The streaming feed of PlanetIMEX last week was both more and less than the massive industry gathering that traditionally descends on Las Vegas each fall. The immersive platform built on the 3D experience built in May to relieve the withdrawal symptoms of those missing IMEX Frankfurt. The October edition featured education, community and interactive undersea graphics.

MoreThe Story Behind the High-Speed Journey to PlanetIMEX

Many of the traditional features from the annual hosted buyer, education and expo extravaganza were incorporated. The event still kicked off with Site NITE North America networking to raise funds for Society for Incentive Travel Excellence Foundation. The highlight of the traditional opening night party was a cooking demonstration sponsored by the Slovenian Tourist Board and Slovenian Convention Bureau. And a fun run allowed attendees to run “together” wherever they were and raise money for the cause. #imexstillrunning on Twitter linked hundreds of attendees for fun runs.

More Than Green

help pandemicAnother tradition as ubiquitous as blistered feet at the in-person event is the release of products and studies during the week. IMEX Group took the opportunity to publish its Regenerative Revolution Report urging the global meetings, incentive travel and events industry to adopt a new economic model—the circular economy.  It argued that sustainability is no longer enough given the rate at which humans are depleting the earth’s resources and driving thousands of species to extinction. Meeting professionals must aim to improve people’s lives, particularly disadvantaged communities where they bring their events. That means addressing food waste, climate change and materials misuse.

Cambridge Economics estimated that applying circular economy principles across the European economy has the potential to create around 700,000 new jobs and unlock $4.5 trillion in growth.

Fueling the Restart

Many of the educational sessions focused on the tools needed to plan meetings in a world that will almost certainly include more hybrid meetings and a greater appreciation for what meeting professionals do. Digital futurist Brian Fanzo shared the creative technology techniques that will allow those meetings to be more engaging and impactful.

Meanwhile, David Peckinpaugh, president of Maritz Global Events, joined IMEX Group CEO Carina Bauer and Jane Cunningham for a download on maintaining community connections when we aren’t regularly jumping on planes to share a drink. That coping theme was echoed in the She Means Business Session with Julie Coker, CEO of San Diego Tourism Authority, who talked about managing change and leading during times of uncertainty. It turns out, that yes, you can show emotions.

IMEX America 2021 is planned for Mandalay Bay Resort and Casino and Allegiant Stadium in Las Vegas Nov. 9-11.

How to Thrive in the Global Meetings Restart

Smart Meetings founder and CEO Marin Bright was one of 30 speakers during Friday’s PlanetIMEX Community Day alongside Cvent, Destinations International and Events Industry Council. She shared what she has learned during the great meetings slowdown. Here are 10 Tips We Have Gleaned for Moving Forward Now.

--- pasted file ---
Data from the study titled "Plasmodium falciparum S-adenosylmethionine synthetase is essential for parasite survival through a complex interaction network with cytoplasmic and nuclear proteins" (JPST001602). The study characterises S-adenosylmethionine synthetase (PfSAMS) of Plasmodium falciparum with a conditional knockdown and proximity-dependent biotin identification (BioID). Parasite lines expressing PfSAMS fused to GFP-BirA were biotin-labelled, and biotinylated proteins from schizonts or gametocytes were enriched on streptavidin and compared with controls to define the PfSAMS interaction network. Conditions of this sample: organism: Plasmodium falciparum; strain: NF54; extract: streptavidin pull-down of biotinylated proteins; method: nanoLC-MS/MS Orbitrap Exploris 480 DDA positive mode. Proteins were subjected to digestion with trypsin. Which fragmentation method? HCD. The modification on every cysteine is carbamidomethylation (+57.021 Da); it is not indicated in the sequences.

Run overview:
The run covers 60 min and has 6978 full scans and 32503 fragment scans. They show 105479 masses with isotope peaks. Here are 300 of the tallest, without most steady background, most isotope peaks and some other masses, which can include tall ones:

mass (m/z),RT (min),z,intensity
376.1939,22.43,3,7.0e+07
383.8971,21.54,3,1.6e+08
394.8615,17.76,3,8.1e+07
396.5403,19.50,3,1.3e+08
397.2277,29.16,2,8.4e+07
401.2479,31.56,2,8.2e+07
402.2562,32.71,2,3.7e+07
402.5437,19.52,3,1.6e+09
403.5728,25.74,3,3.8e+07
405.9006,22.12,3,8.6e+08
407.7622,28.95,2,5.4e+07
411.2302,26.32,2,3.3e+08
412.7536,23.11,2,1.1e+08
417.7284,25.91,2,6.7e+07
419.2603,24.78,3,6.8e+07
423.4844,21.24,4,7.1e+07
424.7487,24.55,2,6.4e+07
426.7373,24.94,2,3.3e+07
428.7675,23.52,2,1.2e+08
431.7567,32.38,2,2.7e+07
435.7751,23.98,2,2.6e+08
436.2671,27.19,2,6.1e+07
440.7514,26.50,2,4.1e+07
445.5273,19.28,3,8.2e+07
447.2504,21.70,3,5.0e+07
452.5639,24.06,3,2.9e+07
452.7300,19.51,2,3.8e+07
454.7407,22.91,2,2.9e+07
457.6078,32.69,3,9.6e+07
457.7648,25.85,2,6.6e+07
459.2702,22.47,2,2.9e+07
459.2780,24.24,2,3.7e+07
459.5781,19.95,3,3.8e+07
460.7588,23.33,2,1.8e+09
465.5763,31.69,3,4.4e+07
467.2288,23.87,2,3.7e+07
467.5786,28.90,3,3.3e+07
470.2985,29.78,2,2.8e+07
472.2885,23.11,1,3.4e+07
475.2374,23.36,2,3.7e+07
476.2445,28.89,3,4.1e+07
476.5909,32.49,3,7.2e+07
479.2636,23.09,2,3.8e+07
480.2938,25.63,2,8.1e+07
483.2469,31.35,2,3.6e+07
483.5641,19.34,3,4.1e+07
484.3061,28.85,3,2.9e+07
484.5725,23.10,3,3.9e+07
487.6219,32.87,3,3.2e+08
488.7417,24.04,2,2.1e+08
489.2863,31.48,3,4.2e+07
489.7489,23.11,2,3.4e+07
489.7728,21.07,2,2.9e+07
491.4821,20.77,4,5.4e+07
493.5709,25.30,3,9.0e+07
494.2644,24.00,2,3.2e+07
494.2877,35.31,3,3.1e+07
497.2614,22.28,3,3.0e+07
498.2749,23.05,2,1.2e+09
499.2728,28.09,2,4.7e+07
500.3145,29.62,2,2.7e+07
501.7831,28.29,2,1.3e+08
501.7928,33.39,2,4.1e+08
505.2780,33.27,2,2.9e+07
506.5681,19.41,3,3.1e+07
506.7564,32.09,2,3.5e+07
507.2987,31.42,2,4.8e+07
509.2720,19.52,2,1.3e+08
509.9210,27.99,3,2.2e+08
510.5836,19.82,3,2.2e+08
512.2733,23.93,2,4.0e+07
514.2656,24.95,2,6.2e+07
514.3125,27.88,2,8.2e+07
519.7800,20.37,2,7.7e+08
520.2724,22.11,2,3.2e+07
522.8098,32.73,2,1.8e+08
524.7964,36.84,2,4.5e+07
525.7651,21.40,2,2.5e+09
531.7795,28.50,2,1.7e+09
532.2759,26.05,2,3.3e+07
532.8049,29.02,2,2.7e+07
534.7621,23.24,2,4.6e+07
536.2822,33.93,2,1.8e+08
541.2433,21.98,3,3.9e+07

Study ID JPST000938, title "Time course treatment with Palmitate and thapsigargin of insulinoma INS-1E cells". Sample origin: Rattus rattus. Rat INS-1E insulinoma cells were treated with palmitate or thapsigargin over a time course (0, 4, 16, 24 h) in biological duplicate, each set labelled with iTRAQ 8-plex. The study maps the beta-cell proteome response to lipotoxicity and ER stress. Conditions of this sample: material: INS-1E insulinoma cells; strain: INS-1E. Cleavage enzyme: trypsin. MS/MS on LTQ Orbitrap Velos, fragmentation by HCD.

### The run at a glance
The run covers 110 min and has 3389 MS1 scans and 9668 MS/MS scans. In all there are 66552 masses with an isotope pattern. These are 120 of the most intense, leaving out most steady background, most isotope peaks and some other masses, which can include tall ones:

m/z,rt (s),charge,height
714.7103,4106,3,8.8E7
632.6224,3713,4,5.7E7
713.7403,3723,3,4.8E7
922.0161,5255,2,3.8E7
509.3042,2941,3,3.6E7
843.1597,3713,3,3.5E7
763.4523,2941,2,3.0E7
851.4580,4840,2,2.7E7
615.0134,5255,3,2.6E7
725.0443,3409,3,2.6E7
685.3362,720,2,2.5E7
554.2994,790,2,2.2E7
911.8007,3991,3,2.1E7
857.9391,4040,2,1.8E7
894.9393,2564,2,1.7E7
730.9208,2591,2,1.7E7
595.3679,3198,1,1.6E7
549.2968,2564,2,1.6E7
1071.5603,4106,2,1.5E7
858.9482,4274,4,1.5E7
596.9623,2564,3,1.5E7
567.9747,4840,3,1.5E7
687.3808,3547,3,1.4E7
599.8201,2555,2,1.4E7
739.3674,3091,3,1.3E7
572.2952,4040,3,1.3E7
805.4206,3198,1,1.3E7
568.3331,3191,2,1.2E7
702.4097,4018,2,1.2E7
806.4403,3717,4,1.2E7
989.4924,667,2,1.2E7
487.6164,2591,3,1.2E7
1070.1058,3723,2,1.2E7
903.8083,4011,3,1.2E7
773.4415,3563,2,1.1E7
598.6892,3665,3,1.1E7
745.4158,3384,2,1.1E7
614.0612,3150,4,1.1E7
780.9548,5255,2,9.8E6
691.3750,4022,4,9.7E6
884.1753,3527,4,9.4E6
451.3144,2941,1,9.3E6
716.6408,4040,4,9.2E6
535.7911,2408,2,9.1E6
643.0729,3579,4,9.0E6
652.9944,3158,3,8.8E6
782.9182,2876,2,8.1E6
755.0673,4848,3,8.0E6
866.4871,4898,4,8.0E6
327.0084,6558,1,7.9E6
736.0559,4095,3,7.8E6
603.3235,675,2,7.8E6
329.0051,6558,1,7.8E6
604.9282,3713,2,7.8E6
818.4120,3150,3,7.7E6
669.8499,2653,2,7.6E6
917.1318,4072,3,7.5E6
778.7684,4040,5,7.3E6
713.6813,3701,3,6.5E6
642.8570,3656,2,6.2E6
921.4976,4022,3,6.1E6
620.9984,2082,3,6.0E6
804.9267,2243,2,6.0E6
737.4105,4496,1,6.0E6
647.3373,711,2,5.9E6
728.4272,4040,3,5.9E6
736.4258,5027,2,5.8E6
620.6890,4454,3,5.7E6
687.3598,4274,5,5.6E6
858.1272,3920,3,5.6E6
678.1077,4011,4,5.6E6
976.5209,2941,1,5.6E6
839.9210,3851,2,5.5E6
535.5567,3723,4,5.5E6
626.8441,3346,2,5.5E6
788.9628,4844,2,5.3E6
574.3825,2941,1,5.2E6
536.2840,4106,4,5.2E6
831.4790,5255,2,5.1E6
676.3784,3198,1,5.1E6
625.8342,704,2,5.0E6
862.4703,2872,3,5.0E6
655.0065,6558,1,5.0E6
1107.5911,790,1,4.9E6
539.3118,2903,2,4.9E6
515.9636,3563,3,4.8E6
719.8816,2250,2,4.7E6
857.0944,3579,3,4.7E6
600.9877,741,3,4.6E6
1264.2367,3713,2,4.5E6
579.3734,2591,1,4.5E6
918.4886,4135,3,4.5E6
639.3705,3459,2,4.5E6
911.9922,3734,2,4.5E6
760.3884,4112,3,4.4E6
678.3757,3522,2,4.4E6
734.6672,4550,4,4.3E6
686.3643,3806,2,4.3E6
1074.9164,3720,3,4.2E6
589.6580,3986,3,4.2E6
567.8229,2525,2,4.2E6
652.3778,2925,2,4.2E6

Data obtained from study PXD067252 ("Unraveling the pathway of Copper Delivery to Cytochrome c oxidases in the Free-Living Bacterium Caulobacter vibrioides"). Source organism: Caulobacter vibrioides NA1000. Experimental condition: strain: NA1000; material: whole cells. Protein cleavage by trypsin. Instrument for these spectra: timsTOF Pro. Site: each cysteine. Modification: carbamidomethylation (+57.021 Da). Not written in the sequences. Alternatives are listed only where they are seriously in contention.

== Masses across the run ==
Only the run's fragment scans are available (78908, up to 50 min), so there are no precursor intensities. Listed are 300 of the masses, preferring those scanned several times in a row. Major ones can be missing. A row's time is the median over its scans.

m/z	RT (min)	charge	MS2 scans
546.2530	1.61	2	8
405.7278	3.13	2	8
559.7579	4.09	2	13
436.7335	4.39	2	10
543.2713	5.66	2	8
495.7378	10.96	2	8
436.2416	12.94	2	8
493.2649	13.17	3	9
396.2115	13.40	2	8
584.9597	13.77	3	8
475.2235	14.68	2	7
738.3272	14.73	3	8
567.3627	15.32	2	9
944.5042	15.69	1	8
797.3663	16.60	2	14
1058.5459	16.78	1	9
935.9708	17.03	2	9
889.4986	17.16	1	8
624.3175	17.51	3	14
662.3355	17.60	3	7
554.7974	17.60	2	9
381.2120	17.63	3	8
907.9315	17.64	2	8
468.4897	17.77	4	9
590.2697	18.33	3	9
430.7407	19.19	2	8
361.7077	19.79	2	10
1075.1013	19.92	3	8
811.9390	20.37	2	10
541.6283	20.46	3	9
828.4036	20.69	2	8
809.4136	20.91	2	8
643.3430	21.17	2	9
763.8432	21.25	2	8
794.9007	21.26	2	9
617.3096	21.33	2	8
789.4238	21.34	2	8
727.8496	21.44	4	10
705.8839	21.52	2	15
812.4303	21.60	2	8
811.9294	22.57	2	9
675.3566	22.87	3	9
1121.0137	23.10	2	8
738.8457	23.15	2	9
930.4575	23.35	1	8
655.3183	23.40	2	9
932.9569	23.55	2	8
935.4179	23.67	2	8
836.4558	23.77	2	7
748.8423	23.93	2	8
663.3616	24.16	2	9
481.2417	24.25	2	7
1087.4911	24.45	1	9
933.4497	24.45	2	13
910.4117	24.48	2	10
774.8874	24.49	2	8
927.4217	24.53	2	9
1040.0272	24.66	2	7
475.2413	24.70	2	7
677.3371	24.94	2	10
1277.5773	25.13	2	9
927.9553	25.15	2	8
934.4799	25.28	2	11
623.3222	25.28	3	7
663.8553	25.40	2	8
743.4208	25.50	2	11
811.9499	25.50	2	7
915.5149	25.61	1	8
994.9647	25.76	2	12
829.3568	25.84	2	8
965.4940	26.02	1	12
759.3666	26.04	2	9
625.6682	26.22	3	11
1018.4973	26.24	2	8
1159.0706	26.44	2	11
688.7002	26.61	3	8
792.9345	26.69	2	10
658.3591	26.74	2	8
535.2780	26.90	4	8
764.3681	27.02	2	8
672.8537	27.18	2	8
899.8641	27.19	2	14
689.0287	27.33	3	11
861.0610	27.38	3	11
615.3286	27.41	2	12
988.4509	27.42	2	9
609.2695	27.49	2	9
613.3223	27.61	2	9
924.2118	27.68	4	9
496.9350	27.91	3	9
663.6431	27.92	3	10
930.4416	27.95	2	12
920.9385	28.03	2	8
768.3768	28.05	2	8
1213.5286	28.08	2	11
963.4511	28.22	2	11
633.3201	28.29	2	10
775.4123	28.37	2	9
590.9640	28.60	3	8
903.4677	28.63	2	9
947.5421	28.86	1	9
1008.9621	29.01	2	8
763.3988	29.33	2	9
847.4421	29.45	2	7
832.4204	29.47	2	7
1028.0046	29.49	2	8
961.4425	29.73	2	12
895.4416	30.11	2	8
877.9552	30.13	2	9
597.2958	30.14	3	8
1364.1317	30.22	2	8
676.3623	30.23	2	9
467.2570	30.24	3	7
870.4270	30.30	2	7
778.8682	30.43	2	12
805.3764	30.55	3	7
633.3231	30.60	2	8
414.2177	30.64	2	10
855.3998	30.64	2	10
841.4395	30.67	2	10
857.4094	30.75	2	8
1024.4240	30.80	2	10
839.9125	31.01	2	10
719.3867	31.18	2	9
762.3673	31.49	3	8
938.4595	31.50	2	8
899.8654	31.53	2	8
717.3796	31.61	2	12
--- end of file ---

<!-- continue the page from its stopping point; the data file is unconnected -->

1. If it’s important, it needs to be on a checklist. This is true whether it is a pre-event plan, a new business venture or a grocery list. And if it is vital, there needs to be a name and a due date.
  2. It’s the people. We put so much work into decor and F&B, but at the end of the day, what makes an event work is having the right people in the room (or on the Zoom) and giving them what they need to be successful. Although a good cheesecake desert can’t hurt.
  3. A healthy body makes for a successful event. In this industry, our job is to take care of the people who attend our programs, but it is important to take care of ourselves as well, get enough sleep, eat right and move a bit every day.
  4. Something will always go wrong, but that doesn’t negate all the things that go right. Whether it is an in-the-flesh or a digital event, it never goes exactly the way you envision it, but if you are calm and handle it with grace, people might not notice or, in all likelihood, care.
  5. It’s the little things. The details matter. Whether it is luxury swag bags, personalized meals for those with health challenges or sending a hand-written thank you note to a partner, it will be remembered.
  6. Don’t start with the platform; start with purpose. Now that we are all “pirouetting” as we like to say to virtual meetings, a lot of people are looking for the silver bullet platform that will allow them to do exactly what they did in person online. First, that doesn’t exist and second, it is not really what attendees need right now. This time is a gift where we can take a step back and look at what value we are really delivering and the best way to do that across all channels.
  7. The meetings industry is a community—a very networked one at that. We all work together at some point and more gets done when we collaborate.
  8. Meetings matter. What we do changes the trajectory of business, science, medicine and individual lives.
  9. Tomorrow is another day. This is particularly difficult to see when the industry is grounded as it is right now, but we will meet again. There will be another conference. We will eventually get back to shaking hands.
  10. You’ve got this.